Looking good to the peer group is important.  Much attention is paid to fashion, popular culture and who said what to whom about so and so.  Personal grooming, especially prior to school and other social activities, becomes a larger part of his daily routine.  In fact, your former bath avoider may turn overnight into a shower hogger!  Don’t be surprised if boys as well as girls start asking about nail care and hair mousse.  Put some age-appropriate limits on style and expense if you don’t agree with what he claims are the peer standards.  Checking in regularly with some of the other parents is a good way to keep tabs on false rumors of what “everyone else” is allowed to do.  Dyes, straighteners, weaves, extensions and other investments of time and money needn’t be rushed into at this stage of childhood.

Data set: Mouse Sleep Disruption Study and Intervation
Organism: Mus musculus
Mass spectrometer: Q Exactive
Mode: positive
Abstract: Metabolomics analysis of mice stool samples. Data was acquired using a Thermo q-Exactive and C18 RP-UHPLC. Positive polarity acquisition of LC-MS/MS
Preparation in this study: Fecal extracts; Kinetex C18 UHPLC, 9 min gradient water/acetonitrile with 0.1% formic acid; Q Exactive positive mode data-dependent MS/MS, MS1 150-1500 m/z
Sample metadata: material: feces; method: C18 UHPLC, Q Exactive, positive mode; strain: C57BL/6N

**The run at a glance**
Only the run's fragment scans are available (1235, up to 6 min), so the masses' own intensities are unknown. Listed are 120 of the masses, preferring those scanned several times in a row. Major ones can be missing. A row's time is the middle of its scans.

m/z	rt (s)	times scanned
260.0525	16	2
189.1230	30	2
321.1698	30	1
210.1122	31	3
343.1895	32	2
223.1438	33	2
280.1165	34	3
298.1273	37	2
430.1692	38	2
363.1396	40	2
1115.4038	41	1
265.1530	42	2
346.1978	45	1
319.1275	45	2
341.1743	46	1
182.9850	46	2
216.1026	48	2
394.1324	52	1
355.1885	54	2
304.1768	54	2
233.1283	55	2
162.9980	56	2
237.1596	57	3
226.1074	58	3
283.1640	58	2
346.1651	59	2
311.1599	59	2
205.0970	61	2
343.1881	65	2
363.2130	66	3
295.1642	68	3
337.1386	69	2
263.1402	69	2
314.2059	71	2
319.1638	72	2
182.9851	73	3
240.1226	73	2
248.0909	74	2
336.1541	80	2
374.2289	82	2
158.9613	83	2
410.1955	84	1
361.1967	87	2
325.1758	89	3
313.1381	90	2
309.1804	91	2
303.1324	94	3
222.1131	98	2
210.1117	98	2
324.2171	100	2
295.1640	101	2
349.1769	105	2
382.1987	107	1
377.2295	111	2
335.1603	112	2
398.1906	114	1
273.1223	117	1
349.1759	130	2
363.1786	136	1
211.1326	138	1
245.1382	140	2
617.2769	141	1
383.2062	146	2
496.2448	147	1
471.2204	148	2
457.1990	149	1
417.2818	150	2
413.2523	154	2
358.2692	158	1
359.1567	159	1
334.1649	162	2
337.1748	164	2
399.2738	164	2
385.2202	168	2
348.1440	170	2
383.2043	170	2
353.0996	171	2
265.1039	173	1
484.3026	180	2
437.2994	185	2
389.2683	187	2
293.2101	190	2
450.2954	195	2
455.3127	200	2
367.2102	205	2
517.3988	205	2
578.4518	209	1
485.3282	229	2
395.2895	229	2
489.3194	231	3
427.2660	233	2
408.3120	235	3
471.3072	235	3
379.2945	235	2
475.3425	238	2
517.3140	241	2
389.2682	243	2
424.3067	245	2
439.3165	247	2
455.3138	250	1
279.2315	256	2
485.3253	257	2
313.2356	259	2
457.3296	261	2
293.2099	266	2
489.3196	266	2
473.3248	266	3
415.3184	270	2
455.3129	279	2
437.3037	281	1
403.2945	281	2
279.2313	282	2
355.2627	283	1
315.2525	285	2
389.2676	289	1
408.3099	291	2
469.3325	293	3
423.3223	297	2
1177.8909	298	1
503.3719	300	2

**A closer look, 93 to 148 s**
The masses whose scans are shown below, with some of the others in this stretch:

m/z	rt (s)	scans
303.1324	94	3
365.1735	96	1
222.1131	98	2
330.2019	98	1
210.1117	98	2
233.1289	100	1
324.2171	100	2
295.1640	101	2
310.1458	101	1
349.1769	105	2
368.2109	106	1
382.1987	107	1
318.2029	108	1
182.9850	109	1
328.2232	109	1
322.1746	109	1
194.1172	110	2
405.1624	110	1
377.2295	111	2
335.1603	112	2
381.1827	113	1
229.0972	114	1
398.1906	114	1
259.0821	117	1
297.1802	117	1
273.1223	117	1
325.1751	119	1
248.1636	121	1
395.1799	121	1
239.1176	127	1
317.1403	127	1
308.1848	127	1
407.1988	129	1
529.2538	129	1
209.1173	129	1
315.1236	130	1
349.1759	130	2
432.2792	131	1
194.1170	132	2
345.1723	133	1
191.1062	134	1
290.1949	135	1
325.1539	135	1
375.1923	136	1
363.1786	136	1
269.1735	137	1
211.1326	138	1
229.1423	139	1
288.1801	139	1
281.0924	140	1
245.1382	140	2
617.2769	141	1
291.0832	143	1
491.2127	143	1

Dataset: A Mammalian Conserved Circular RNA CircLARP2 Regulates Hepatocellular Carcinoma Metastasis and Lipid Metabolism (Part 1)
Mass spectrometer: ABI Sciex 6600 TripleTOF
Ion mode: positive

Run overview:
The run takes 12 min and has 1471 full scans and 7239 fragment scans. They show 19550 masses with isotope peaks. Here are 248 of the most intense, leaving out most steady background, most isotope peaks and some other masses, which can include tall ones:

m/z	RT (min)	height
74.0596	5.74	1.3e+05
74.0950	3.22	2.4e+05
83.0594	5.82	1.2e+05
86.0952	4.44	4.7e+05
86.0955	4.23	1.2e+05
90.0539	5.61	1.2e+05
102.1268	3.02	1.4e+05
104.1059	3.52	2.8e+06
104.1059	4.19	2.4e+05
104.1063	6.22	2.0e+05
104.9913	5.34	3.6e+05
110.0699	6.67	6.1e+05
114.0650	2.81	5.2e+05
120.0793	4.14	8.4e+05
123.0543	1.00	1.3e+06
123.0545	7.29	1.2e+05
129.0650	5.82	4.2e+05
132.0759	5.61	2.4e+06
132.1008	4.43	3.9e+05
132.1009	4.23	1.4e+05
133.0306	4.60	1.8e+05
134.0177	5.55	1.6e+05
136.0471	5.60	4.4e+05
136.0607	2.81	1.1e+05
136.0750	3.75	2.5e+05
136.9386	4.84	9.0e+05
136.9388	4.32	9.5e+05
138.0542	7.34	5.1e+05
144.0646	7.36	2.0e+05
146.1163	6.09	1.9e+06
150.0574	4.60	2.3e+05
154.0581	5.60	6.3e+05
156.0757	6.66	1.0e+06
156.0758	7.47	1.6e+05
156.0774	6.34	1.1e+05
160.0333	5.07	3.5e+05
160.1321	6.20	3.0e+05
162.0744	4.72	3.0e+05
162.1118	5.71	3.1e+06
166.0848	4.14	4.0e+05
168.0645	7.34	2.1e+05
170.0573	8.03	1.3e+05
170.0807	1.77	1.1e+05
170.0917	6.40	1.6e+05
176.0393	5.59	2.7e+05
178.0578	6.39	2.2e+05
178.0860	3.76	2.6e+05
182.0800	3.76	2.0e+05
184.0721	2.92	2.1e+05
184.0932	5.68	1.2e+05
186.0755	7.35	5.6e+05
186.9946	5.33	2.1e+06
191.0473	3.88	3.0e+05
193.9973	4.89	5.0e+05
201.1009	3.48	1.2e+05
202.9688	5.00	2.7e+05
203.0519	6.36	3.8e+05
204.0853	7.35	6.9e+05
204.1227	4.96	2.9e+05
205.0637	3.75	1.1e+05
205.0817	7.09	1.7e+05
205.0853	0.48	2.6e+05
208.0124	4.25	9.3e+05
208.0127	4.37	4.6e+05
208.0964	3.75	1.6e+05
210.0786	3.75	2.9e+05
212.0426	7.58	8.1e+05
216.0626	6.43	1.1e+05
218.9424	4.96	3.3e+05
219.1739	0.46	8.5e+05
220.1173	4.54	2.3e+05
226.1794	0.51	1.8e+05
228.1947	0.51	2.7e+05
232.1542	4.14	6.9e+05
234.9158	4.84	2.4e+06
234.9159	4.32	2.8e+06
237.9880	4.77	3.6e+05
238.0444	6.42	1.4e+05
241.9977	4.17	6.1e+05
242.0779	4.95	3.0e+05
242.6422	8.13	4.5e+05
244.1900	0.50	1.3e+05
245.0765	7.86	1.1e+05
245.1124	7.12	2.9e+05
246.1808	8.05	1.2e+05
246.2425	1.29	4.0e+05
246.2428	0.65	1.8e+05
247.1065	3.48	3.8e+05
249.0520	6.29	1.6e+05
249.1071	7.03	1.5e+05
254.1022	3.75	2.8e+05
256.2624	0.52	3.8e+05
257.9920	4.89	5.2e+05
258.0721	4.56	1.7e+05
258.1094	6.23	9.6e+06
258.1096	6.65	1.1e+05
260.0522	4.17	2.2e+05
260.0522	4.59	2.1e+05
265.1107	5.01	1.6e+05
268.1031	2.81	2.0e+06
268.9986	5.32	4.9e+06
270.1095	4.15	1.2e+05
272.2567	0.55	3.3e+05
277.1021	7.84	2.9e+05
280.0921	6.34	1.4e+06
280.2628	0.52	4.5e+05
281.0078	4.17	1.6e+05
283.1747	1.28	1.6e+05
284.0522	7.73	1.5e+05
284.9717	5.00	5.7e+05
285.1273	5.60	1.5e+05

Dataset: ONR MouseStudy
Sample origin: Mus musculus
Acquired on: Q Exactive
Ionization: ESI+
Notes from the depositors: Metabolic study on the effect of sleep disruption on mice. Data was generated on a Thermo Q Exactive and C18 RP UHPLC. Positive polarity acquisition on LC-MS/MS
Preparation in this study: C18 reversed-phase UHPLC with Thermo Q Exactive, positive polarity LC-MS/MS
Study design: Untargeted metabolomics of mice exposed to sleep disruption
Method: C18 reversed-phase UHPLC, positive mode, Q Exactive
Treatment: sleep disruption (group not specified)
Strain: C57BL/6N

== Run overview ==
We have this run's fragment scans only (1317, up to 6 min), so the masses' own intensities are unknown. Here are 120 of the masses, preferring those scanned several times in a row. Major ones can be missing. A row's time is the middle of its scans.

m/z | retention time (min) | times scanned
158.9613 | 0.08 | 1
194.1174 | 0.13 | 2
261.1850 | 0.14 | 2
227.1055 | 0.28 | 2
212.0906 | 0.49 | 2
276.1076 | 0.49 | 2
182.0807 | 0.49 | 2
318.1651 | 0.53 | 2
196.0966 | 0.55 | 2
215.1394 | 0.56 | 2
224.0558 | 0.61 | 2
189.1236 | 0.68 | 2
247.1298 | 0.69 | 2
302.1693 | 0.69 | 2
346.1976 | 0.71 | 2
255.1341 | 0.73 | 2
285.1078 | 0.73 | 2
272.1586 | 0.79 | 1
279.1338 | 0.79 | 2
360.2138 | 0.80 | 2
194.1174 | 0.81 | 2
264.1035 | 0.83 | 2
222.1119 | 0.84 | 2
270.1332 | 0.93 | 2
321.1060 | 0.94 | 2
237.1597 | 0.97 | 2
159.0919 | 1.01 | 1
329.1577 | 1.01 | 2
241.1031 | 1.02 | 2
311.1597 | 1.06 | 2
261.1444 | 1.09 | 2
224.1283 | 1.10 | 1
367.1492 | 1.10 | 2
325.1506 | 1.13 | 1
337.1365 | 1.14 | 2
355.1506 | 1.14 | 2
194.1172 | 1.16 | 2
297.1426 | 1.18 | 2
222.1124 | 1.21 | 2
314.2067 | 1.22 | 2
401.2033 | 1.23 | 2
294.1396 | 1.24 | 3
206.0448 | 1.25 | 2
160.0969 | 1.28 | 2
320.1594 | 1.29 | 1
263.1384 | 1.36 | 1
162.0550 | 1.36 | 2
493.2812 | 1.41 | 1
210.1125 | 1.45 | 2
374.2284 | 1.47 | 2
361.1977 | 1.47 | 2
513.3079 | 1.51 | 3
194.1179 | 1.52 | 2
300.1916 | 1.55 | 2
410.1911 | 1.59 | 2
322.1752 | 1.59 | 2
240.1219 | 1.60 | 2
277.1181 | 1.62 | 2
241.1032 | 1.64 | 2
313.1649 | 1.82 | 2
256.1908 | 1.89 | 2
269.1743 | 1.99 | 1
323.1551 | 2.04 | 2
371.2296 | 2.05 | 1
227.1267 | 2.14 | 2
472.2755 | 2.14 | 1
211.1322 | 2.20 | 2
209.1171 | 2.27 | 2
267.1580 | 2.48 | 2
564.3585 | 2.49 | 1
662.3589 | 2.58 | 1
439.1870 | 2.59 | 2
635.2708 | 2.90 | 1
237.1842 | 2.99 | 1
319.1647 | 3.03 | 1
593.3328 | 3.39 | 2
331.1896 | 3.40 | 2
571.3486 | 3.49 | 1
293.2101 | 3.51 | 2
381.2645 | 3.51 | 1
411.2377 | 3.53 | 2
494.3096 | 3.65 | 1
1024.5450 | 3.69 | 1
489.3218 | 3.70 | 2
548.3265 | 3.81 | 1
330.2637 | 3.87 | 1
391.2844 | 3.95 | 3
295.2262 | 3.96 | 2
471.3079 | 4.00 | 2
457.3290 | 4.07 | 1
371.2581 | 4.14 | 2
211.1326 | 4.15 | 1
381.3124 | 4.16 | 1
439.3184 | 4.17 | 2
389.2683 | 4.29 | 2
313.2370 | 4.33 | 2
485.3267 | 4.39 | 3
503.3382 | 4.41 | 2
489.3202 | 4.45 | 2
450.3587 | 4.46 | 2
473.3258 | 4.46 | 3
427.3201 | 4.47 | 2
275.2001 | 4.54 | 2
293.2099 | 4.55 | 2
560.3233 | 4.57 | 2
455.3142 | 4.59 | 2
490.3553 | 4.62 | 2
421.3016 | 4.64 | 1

Solid and reliable friendships are good for parents and 10-year-olds alike.  The adults stay on top of trends to unite against (how many ear piercings, if any, are acceptable, for example) and your 10-year-old benefits from the group loyalties developed from the long term relationships that are fostered through a sport, children’s theater or scouts.   When you’re one of the gang, you are united by shared struggles and triumphs, confided secrets and inside jokes.   Conforming to the trust and standards of the group helps him to feel that he fits in. 

Since most 10-year-olds are pretty good at relationships, the one who isn’t so good stands out.  Adults can be on the look-out for the “misfit” and deftly work with the emerging peer standards of assuring fairness and abhorring prejudice to handle a difference or deficit. Children at this age appreciate an adult who can help the group to achieve social acceptance for all.    

My Body